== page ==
West Africa is one of the world’s most vulnerable regions to climate change impacts, including in energy sustainability, agriculture and other livelihoods, health, water, sanitation, security, ecosystem resilience, migrations, and population shifts. Although the region has recovered partial precipitation after the major drought of the 1970s and 1980s, it experienced some of its highest temperatures in the 2010s, stunting vegetation with catastrophic consequences for human settlements and local biomes. Meanwhile, coastal communities are reporting an increase in coastal erosion, saltwater encroachment, and increased salinization of rice paddies in the Sahel region.

All this is happening against a backdrop of claims of overfishing by Chinese and European trawlers. The combined effect of these activities is a growing ecosystems collapse that is driving migration into urban areas and across the Mediterranean.

Droughts have also affected the Central and West Africa region, where farmer-herder skirmishes have affected communities in northern Cameroon and Nigeria. In late 2021, Kousseri in Cameroon became a ghost town when over 90,000 people fled another wave of farmer-herder skirmishes that saw pastoralists kill 22 farmers and injure a further 30.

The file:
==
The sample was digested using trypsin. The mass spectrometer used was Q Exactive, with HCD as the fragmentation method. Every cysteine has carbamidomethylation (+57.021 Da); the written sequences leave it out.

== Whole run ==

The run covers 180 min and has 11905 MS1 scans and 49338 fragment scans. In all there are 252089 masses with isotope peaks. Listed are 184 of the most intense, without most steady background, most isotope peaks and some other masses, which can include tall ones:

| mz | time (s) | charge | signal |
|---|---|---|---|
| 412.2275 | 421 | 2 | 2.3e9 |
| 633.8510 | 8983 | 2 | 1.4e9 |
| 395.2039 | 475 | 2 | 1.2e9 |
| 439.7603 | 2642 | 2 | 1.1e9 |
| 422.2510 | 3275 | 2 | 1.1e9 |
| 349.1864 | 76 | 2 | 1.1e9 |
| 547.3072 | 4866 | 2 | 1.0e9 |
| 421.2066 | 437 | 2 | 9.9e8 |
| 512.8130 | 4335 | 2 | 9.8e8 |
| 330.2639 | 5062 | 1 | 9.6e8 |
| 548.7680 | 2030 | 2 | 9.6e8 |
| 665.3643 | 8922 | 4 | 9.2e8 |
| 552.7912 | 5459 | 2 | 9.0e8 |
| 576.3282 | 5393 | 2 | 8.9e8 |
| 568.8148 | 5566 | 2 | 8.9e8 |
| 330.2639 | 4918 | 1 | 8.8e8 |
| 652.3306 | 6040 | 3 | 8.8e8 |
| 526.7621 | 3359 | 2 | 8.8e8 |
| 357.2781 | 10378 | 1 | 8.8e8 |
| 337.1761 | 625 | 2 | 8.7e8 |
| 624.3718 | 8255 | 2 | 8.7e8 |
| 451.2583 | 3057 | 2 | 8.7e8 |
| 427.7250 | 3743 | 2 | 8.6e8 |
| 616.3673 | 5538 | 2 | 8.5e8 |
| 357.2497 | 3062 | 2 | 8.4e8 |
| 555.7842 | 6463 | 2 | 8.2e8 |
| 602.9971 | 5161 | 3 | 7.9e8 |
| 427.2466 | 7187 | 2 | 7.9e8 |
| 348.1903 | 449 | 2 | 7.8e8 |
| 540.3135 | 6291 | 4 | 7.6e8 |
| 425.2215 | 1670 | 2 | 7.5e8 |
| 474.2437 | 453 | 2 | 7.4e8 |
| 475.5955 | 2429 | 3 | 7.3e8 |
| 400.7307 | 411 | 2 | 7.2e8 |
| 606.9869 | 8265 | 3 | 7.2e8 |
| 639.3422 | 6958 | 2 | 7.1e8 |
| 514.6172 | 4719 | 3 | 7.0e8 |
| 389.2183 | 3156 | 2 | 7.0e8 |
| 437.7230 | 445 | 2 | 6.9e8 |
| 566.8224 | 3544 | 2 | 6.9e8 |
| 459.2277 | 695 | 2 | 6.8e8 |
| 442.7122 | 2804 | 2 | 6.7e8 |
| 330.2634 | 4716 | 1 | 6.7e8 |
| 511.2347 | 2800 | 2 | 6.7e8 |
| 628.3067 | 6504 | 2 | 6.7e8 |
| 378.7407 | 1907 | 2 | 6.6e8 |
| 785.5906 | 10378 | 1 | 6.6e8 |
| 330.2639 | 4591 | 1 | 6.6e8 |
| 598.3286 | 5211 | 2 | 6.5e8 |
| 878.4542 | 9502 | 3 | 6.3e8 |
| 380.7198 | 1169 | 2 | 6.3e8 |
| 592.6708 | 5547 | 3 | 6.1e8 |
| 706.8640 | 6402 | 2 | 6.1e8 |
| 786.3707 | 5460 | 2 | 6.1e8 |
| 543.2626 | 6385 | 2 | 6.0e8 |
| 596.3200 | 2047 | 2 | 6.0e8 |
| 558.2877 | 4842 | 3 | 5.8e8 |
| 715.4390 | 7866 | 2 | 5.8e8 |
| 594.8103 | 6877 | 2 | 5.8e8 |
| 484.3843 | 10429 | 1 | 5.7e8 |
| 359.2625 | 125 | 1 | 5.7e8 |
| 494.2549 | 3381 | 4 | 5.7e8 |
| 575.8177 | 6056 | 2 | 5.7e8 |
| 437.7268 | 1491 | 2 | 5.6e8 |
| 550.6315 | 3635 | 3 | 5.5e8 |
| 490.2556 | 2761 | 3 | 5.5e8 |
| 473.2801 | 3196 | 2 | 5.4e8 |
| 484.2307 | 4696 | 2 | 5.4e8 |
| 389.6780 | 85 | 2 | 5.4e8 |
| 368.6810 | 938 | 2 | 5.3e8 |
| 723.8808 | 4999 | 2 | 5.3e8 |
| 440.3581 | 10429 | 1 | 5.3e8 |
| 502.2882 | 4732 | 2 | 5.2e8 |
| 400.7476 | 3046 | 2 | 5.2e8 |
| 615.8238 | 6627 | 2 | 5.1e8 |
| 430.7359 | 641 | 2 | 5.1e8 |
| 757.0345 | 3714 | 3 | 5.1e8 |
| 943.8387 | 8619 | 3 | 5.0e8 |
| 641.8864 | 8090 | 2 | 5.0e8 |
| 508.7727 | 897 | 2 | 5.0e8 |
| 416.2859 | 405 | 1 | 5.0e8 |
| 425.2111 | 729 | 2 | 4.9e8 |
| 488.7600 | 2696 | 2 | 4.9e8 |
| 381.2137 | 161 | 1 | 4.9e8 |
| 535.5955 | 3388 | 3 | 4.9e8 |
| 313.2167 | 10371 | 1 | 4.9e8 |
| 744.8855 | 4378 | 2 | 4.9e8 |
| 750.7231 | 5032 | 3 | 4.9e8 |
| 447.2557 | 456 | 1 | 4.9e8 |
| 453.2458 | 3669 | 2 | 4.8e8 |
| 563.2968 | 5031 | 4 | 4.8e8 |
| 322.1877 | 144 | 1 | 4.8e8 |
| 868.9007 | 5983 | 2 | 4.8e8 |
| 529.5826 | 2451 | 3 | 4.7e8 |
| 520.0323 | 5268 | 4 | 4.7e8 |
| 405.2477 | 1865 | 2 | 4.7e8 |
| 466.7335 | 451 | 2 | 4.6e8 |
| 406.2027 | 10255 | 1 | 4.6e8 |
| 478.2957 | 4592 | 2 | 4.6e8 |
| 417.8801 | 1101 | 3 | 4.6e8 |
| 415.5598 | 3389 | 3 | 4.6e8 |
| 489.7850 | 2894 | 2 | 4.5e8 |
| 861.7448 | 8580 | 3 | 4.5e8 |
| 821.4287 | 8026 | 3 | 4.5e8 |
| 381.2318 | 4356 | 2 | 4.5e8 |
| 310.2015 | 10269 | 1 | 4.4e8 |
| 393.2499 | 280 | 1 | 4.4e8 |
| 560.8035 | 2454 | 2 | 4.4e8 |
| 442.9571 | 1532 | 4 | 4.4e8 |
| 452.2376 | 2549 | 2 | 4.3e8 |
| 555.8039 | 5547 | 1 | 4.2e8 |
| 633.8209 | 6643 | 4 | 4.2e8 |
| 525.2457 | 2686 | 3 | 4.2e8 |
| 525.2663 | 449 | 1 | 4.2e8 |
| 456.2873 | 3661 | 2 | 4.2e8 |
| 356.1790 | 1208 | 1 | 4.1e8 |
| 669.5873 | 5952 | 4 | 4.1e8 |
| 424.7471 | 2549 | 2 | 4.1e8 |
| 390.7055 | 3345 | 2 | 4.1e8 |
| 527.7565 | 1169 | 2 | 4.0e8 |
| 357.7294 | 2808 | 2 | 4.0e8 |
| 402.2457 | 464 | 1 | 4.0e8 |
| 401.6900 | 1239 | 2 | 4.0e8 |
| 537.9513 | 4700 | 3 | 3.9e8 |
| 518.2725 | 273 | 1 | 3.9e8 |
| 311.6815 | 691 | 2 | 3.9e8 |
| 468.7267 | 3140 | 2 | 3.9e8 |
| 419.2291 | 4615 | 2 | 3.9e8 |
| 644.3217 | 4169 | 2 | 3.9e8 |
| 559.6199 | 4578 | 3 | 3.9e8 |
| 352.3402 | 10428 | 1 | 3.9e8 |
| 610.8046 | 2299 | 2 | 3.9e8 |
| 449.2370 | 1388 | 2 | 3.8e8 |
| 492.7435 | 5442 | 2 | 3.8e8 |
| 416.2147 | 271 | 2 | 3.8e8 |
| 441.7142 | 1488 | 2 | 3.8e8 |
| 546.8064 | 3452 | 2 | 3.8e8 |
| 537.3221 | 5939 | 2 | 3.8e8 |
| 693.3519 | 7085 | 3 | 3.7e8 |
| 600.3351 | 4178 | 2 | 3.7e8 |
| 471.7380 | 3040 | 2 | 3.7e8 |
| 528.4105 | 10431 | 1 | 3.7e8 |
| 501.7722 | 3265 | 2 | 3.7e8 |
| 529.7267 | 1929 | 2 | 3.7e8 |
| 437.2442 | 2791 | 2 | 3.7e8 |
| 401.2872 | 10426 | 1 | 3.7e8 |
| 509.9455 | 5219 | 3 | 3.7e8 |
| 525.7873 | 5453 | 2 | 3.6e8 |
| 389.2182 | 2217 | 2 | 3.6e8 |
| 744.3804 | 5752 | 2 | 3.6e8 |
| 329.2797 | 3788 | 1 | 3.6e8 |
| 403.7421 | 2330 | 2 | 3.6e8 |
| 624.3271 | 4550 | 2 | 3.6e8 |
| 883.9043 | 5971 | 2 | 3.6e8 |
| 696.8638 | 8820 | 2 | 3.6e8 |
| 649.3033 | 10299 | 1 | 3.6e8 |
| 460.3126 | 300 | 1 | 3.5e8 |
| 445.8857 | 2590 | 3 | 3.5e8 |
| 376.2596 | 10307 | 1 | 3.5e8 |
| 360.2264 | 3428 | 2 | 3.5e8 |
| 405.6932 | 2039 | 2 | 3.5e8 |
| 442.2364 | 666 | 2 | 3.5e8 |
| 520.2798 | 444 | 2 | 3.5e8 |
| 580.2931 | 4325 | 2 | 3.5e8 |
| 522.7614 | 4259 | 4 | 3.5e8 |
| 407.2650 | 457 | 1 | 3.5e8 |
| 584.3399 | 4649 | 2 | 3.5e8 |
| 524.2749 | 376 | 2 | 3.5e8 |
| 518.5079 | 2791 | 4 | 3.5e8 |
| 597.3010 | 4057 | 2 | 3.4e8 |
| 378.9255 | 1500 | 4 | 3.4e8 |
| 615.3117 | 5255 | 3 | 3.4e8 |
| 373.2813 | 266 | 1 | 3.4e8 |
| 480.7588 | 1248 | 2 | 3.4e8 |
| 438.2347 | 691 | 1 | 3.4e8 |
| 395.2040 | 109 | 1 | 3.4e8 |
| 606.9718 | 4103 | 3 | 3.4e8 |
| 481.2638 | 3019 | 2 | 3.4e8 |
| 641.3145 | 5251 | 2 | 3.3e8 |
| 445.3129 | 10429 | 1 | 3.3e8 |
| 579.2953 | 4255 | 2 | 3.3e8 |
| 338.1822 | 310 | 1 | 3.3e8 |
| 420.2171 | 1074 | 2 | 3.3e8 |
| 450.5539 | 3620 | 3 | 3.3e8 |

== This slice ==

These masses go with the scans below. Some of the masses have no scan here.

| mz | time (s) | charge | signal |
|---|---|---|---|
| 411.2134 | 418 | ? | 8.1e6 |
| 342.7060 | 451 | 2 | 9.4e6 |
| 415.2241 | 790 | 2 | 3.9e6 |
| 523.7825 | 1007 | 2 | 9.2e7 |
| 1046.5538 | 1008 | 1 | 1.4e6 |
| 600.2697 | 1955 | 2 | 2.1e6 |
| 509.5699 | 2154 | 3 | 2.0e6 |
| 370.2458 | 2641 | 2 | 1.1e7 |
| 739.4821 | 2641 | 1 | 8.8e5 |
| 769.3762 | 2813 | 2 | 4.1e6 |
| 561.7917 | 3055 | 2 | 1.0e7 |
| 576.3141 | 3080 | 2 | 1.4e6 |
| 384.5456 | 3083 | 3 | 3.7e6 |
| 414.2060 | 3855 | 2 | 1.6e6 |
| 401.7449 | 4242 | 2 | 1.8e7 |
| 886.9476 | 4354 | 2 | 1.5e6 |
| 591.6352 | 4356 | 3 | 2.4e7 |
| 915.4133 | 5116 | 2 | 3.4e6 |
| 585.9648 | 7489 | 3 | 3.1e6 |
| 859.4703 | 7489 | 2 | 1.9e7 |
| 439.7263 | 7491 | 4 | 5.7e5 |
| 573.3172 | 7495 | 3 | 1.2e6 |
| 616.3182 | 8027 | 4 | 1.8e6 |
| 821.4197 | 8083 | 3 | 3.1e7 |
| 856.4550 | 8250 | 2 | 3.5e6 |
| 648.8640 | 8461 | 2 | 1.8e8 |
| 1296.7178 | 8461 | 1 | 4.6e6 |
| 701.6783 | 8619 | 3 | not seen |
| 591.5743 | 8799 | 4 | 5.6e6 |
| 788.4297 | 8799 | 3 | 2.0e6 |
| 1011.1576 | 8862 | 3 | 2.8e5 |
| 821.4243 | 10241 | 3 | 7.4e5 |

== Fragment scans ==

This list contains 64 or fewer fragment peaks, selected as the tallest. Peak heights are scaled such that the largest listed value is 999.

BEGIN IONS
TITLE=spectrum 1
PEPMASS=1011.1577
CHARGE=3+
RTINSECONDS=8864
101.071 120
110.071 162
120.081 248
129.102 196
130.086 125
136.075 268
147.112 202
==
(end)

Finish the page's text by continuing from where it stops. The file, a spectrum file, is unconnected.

From 6 to 16 June 2022, the Bonn Climate Change Conference of the United Nations Framework Convention on Climate Change (UNFCCC) will be held, like every year, in Bonn, Germany. This smaller and more technical pre-conference — officially the fifty-sixth session meeting of the Subsidiary Body for Implementation (SBI) and the Subsidiary Body for Scientific and Technological Advice (SBSTA) — is important for preparing and setting the path towards the better-known Conference of the parties (COP) at the end of the year. This year’s COP will take place in Sharm El-Sheikh, Egypt, in November 2022. Important issues to be discussed will be financial support for adaptation and just transition and the issue of loss and damage, which denotes reparations for irreparable damages caused by global warming.